Project stakeholders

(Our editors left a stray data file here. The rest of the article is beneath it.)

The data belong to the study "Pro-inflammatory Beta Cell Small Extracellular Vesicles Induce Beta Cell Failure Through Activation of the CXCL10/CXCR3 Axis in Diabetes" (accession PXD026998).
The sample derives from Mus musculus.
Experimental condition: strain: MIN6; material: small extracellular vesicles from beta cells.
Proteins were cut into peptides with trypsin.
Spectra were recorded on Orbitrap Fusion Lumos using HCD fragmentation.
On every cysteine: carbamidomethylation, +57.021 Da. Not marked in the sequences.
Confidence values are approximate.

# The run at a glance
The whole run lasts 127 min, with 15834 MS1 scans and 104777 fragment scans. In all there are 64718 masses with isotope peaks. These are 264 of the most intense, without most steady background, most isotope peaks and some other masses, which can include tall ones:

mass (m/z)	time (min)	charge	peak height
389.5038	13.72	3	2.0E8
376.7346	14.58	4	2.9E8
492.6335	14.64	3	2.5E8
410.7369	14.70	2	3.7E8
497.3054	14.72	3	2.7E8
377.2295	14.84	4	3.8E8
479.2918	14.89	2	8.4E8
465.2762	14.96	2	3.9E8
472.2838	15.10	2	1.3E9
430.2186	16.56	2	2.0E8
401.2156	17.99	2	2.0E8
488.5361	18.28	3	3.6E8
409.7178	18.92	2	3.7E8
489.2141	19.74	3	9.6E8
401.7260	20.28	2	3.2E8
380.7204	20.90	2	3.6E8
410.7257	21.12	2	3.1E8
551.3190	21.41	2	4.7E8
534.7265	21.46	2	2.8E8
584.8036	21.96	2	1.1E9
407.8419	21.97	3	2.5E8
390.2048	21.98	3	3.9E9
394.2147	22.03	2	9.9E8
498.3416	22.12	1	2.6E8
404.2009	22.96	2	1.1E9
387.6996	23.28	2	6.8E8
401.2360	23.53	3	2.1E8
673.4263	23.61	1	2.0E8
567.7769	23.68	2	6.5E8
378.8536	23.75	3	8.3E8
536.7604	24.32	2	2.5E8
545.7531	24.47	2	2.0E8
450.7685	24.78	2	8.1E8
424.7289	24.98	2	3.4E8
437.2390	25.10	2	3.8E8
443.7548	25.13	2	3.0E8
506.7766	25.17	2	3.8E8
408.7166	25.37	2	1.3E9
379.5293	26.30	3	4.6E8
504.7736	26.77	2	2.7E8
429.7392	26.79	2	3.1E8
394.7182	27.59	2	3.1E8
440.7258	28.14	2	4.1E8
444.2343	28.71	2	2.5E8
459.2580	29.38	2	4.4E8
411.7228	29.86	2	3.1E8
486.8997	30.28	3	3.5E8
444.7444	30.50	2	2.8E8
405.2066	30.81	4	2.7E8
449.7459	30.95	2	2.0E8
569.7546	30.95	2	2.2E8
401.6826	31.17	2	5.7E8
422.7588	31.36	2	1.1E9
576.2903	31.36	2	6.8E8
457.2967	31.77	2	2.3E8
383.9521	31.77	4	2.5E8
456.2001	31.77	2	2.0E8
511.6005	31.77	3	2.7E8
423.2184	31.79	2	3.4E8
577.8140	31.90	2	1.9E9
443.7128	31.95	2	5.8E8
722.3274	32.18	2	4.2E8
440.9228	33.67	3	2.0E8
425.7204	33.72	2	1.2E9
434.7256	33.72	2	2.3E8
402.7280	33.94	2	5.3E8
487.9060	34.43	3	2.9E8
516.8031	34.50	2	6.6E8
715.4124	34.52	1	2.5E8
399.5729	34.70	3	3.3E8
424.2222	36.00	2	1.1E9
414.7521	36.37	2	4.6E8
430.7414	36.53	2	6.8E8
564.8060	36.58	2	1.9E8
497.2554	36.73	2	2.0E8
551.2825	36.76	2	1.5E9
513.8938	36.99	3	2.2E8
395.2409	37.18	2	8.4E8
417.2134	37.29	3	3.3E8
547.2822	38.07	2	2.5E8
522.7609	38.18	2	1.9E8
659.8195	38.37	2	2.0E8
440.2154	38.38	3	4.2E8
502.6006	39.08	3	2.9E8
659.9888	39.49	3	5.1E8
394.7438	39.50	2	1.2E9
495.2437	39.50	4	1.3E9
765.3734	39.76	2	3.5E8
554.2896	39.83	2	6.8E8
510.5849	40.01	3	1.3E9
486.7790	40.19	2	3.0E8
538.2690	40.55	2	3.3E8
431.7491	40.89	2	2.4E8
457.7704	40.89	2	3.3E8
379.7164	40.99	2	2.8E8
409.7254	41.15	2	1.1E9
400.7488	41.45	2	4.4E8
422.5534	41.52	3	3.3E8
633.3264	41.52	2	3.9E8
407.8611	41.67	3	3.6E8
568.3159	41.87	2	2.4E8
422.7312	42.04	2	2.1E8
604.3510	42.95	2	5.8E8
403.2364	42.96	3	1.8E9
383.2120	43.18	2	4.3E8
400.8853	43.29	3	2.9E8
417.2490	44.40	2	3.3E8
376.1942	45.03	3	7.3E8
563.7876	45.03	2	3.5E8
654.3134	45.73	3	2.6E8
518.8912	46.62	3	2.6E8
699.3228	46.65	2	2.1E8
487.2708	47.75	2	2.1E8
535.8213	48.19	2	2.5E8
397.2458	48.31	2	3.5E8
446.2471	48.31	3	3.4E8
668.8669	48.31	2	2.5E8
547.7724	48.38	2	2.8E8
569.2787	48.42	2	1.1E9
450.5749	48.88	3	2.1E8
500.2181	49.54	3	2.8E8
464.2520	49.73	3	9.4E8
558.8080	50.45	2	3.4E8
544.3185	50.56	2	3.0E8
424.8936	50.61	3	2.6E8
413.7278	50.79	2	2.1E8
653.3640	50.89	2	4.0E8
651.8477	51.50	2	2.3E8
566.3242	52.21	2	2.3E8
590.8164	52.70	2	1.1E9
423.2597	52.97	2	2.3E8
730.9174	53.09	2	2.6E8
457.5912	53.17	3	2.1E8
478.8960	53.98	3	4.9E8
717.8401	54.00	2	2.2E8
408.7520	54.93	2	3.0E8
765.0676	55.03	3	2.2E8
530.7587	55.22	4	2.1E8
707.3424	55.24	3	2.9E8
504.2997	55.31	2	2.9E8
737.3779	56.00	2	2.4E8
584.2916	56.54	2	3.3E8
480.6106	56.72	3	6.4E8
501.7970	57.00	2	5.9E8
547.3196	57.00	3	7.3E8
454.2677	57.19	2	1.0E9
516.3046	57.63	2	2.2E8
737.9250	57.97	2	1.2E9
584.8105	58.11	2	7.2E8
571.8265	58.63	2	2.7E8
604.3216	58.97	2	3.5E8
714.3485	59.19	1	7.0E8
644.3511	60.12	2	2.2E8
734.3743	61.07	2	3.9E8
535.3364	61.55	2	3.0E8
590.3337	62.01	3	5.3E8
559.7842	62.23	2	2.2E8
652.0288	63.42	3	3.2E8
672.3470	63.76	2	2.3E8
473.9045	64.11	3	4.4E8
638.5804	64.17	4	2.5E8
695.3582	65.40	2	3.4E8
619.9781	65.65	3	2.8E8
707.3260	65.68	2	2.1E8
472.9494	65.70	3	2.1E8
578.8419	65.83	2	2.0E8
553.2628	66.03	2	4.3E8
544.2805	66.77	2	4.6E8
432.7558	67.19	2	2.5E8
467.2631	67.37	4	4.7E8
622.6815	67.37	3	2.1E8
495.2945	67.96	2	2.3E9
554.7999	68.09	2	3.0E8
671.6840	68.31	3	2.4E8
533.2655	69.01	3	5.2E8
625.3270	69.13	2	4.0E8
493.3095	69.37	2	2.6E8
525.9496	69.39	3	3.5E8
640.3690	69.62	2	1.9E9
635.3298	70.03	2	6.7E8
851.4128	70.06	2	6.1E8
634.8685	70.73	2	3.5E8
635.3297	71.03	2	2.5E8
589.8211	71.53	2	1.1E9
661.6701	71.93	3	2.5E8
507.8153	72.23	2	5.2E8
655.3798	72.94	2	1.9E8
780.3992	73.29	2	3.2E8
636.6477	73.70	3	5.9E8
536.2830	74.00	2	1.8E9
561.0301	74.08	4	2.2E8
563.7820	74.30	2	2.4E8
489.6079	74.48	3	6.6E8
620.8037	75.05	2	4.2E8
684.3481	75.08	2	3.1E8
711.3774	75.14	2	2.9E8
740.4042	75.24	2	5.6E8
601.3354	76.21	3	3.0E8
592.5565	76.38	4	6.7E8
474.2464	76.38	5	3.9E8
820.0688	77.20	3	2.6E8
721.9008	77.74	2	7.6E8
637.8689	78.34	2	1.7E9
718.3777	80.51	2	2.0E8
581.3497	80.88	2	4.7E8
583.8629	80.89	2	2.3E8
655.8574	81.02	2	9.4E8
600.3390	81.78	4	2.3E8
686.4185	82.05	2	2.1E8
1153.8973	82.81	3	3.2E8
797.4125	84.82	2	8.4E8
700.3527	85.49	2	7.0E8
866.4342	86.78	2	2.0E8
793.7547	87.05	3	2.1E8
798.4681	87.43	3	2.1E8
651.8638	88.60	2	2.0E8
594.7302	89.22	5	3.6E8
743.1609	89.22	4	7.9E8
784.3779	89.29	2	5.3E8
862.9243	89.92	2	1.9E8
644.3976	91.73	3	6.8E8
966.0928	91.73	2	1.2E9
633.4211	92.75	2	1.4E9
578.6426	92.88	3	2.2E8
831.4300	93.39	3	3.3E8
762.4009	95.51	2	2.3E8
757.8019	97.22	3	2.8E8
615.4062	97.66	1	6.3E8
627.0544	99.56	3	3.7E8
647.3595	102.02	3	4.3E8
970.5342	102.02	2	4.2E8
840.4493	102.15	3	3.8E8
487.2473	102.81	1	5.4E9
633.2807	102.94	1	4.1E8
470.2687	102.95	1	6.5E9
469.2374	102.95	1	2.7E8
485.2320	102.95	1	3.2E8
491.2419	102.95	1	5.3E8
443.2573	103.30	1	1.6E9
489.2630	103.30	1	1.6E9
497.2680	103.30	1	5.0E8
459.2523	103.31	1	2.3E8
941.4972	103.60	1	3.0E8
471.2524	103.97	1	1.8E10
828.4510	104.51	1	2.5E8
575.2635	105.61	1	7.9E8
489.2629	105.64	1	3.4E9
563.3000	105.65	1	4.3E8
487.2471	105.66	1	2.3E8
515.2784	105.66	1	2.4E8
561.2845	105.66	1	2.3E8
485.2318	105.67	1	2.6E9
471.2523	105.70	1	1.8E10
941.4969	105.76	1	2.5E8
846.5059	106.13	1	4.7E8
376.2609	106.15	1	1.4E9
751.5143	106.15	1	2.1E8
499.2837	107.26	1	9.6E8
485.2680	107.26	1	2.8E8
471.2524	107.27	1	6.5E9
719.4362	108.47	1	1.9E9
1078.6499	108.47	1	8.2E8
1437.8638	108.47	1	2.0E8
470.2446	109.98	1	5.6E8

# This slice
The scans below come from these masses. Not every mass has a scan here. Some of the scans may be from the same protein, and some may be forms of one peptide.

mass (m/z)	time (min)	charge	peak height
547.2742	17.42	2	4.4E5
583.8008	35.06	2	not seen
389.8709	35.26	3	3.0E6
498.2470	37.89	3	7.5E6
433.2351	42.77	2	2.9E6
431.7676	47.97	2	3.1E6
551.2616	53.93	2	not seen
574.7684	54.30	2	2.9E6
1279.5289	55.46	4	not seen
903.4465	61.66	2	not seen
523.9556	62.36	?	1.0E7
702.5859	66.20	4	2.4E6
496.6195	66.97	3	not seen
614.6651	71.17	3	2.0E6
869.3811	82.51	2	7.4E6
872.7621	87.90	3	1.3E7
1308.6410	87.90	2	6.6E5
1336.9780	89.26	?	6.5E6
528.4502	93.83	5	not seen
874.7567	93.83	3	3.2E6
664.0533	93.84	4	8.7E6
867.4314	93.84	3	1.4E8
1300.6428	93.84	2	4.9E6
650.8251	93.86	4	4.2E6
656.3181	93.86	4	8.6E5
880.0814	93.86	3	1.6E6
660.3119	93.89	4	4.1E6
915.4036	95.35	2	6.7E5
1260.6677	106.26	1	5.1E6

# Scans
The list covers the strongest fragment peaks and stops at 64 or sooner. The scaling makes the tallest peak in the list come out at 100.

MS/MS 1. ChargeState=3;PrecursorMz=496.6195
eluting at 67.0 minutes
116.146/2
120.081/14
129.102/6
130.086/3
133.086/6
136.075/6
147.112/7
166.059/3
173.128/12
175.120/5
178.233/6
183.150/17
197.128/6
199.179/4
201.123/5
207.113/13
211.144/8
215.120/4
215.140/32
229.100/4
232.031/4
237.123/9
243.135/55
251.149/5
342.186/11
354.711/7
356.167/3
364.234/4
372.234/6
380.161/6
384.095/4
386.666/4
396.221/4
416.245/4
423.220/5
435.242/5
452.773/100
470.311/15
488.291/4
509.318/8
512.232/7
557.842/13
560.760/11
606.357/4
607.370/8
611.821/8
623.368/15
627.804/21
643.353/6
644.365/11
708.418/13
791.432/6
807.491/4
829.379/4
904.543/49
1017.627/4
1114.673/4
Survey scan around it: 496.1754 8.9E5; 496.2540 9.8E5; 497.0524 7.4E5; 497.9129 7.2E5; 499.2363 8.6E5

All members of the project team, as well as any interested entities that are either internal or external to the company, are considered stakeholders. To determine project requirements and expectations, the project team must identify all stakeholders, both internal and external, performing and advising, as well as those that are positive and negative. To ensure a successful outcome, the project manager must manage the influence of all stakeholders in relation to project requirements. Participating in a project requires that stakeholders have different levels of authority and responsibility. This level of responsibility and authority can change throughout the project’s lifecycle. They may contribute in surveys or focus groups, or they could be full sponsors, which include financial, political, and other support. Other stakeholders can also hinder the success of the project. These stakeholders need to be identified and addressed by the project manager throughout the project’s lifetime. Stakeholder identification is an ongoing process throughout the project’s life cycle. The success of a project depends on the identification of stakeholders and understanding their influence. Failure to do this can cause delays, cost increases, unexpected problems, and even cancellation of the project. Late recognition that the legal department is a major stakeholder can lead to delays and higher expenses. This is due to the legal requirements that must be met before the project can proceed or the product scope can be delivered. Here are some examples: Sponsor: A sponsor is a person or group that provides resources and support for the project, and is responsible for its success. The sponsor can be either external or internal to the project manager’s company. The sponsor promotes the project from its conception to its completion. The sponsor acts as a spokesperson for the project to higher management levels and promotes the benefits it brings. The sponsor is responsible for initiating the project and ensuring that it is formally authorized. He also plays an important role in the creation of the charter and scope. The sponsor can be used as an escalation route for issues that are not under the control of project managers. Other important issues that the sponsor might be involved with include authorizing changes to scope, phase-end reviews and go/no-go decision making when there are high risks. After project closure, the sponsor ensures that the project’s deliverables are transferred smoothly into the business of the requesting company. Customers and users: Customers or organizations are those who approve and manage the project’s product, service, and result. Users are the people or organizations that will use the product, service or result of the project. Customers and users can be either internal or external to an organization, and may exist in multiple layers. Customers for a new pharmaceutical product might include the doctors who prescribe it, patients who use it, and the insurance companies that pay for it. Customers and users can be used interchangeably in some areas. In others, customers refers to the entity that acquires the product. Users refers to those who will use the product directly. Sellers: External companies who enter into a contract to supply components or services for the project are called vendors, suppliers or contractors. Business partners: